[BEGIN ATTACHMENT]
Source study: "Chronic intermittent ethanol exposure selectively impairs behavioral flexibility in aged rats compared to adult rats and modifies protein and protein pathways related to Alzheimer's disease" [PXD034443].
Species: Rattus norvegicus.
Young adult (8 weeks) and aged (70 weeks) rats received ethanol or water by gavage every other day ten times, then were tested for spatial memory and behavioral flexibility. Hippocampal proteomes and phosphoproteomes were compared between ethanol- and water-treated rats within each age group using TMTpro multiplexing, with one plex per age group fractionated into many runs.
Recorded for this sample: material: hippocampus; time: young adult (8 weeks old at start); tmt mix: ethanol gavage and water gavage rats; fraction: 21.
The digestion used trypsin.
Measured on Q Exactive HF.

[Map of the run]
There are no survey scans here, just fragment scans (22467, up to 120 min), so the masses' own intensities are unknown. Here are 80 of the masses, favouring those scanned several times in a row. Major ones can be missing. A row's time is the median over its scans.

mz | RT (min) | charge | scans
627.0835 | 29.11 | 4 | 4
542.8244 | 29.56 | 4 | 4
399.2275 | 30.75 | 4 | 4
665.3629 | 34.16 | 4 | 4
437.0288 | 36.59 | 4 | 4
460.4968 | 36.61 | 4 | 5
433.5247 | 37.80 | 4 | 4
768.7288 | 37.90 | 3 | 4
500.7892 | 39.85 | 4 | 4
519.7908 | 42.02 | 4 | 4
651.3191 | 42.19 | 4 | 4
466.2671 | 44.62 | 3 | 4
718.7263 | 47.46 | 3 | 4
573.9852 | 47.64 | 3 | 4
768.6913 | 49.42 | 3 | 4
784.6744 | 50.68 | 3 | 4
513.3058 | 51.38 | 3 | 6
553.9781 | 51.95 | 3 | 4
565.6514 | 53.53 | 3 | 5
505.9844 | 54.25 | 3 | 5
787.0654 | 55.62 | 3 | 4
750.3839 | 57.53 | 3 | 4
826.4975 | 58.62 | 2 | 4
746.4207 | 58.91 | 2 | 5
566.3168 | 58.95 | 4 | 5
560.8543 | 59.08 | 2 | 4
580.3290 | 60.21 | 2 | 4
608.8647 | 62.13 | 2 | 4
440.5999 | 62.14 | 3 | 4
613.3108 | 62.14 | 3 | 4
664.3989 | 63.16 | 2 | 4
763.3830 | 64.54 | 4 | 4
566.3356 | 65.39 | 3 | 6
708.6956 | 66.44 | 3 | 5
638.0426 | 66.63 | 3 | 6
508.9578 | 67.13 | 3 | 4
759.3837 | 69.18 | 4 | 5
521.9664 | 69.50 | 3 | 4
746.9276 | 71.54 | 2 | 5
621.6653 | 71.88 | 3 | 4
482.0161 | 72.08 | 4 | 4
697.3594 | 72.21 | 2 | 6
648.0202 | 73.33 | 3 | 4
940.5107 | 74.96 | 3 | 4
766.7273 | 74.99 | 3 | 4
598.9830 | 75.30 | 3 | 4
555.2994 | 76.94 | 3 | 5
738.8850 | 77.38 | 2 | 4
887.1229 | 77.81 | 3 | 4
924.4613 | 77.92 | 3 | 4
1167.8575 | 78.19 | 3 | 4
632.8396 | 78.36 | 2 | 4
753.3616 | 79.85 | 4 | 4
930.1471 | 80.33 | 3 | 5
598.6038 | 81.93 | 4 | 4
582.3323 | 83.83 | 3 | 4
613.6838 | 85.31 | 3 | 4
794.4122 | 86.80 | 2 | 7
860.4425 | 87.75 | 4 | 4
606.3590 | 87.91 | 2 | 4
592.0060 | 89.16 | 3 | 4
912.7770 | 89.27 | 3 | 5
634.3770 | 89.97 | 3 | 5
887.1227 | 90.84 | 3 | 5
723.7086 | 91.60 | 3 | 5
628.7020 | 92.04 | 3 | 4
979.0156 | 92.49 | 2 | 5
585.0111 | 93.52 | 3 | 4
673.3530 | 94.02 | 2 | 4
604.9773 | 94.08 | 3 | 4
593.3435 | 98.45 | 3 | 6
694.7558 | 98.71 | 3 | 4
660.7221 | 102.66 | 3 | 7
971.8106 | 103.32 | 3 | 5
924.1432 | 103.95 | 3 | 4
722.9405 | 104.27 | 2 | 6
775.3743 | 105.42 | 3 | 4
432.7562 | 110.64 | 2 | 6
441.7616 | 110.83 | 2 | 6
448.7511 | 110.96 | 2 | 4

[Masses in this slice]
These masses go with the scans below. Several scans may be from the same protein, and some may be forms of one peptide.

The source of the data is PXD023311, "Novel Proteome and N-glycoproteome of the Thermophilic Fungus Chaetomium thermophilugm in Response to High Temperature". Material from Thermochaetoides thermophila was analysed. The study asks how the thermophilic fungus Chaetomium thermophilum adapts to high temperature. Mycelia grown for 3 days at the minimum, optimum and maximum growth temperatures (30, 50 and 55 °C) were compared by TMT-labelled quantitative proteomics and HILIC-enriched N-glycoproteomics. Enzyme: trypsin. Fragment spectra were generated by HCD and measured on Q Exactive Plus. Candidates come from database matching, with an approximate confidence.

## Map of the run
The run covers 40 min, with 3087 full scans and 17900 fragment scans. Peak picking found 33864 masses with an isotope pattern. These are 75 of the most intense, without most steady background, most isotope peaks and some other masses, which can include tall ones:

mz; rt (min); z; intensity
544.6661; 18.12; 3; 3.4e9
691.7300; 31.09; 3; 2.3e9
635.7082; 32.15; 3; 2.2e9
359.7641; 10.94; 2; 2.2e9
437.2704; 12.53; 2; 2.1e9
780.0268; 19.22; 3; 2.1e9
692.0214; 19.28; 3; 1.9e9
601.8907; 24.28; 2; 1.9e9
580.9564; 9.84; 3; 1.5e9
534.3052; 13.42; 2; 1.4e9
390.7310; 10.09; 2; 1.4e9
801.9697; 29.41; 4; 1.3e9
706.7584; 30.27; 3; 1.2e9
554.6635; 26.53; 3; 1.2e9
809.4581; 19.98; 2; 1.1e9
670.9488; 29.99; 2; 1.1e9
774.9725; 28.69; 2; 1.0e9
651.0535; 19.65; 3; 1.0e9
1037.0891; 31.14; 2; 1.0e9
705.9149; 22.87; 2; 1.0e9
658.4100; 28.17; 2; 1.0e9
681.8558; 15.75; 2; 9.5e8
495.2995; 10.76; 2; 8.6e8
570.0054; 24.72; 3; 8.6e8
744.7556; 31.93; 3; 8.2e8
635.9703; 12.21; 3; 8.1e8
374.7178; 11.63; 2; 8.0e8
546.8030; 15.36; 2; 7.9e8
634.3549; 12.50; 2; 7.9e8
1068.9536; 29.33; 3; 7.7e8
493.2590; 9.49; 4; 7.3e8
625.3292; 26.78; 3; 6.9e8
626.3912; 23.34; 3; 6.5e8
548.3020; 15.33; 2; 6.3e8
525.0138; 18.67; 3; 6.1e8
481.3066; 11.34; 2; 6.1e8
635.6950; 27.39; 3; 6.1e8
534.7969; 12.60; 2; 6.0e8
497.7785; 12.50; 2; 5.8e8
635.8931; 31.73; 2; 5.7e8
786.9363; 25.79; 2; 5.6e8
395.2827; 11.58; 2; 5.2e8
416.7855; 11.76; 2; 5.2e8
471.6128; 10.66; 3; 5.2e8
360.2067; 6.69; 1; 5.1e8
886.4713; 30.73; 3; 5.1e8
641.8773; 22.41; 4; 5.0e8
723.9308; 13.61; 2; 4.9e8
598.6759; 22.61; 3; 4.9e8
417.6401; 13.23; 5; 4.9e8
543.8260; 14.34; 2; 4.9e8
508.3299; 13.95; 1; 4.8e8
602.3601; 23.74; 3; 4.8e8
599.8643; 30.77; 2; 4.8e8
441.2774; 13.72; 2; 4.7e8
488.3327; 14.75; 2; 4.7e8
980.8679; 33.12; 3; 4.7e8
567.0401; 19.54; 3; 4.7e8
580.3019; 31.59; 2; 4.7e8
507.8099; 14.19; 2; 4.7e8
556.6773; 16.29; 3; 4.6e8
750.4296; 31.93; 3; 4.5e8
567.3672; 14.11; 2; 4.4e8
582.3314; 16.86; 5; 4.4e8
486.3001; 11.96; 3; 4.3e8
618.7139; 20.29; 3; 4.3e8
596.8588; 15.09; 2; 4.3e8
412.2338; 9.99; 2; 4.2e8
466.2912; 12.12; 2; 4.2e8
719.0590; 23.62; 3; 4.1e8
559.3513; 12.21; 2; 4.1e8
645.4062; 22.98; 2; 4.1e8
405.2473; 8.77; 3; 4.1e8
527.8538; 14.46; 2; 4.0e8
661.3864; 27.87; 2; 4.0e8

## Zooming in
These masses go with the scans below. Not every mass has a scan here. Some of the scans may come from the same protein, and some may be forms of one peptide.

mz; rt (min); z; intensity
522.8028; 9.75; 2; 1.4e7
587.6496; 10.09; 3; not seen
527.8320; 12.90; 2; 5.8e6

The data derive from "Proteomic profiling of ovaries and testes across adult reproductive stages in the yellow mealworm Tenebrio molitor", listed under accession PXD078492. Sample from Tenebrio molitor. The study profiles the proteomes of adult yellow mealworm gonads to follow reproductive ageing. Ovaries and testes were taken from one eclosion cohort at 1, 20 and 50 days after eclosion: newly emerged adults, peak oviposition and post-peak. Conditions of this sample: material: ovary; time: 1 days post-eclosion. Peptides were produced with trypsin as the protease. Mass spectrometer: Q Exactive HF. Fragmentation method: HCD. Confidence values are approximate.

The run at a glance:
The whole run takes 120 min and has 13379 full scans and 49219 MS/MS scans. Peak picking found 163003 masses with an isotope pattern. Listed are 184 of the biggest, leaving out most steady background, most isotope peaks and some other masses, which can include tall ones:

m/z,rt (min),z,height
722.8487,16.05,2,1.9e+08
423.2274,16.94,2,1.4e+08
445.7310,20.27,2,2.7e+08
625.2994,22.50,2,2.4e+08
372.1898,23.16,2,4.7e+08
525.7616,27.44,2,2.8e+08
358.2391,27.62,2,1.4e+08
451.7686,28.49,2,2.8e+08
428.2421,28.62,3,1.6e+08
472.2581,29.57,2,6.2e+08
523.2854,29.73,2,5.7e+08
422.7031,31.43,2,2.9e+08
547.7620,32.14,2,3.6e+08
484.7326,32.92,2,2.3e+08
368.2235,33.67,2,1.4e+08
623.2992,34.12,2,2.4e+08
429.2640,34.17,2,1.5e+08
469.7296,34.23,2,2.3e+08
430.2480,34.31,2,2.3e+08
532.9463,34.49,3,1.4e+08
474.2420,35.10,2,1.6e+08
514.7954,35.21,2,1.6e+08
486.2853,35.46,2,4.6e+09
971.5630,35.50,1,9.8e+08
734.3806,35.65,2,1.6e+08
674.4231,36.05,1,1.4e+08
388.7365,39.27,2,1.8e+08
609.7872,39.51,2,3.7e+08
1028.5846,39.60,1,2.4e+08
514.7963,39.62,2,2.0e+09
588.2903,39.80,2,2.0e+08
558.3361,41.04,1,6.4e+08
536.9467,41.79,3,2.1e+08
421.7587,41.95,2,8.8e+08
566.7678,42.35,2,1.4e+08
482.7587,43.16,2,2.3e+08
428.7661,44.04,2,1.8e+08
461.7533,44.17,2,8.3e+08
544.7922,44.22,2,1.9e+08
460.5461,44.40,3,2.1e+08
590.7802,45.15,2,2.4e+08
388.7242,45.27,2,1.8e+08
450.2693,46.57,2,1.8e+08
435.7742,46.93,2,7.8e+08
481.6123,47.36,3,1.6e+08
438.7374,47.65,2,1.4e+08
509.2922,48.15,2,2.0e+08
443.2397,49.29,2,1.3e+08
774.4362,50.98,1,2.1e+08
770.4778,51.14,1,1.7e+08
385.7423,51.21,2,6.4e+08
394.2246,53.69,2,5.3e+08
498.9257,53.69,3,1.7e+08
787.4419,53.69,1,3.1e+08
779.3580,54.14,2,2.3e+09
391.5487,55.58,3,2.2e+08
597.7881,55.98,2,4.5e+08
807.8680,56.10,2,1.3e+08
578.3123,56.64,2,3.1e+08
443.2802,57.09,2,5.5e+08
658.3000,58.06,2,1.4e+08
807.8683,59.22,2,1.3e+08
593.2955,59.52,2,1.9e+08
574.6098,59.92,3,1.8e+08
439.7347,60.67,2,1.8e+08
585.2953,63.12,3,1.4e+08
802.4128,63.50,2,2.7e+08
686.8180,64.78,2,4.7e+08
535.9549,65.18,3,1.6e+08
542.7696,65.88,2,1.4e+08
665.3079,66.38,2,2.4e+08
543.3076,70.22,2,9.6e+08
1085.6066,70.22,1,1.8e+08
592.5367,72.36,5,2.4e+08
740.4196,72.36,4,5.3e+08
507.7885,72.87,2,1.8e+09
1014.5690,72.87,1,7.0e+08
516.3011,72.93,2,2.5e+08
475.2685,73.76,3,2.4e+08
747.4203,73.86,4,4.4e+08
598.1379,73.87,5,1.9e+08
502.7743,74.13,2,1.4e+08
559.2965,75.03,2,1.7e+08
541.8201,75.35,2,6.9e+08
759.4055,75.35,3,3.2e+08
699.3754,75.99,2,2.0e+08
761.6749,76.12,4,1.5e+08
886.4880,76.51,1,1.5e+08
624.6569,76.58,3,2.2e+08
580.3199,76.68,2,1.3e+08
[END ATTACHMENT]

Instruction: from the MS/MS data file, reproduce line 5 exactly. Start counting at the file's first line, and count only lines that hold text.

The digestion used trypsin.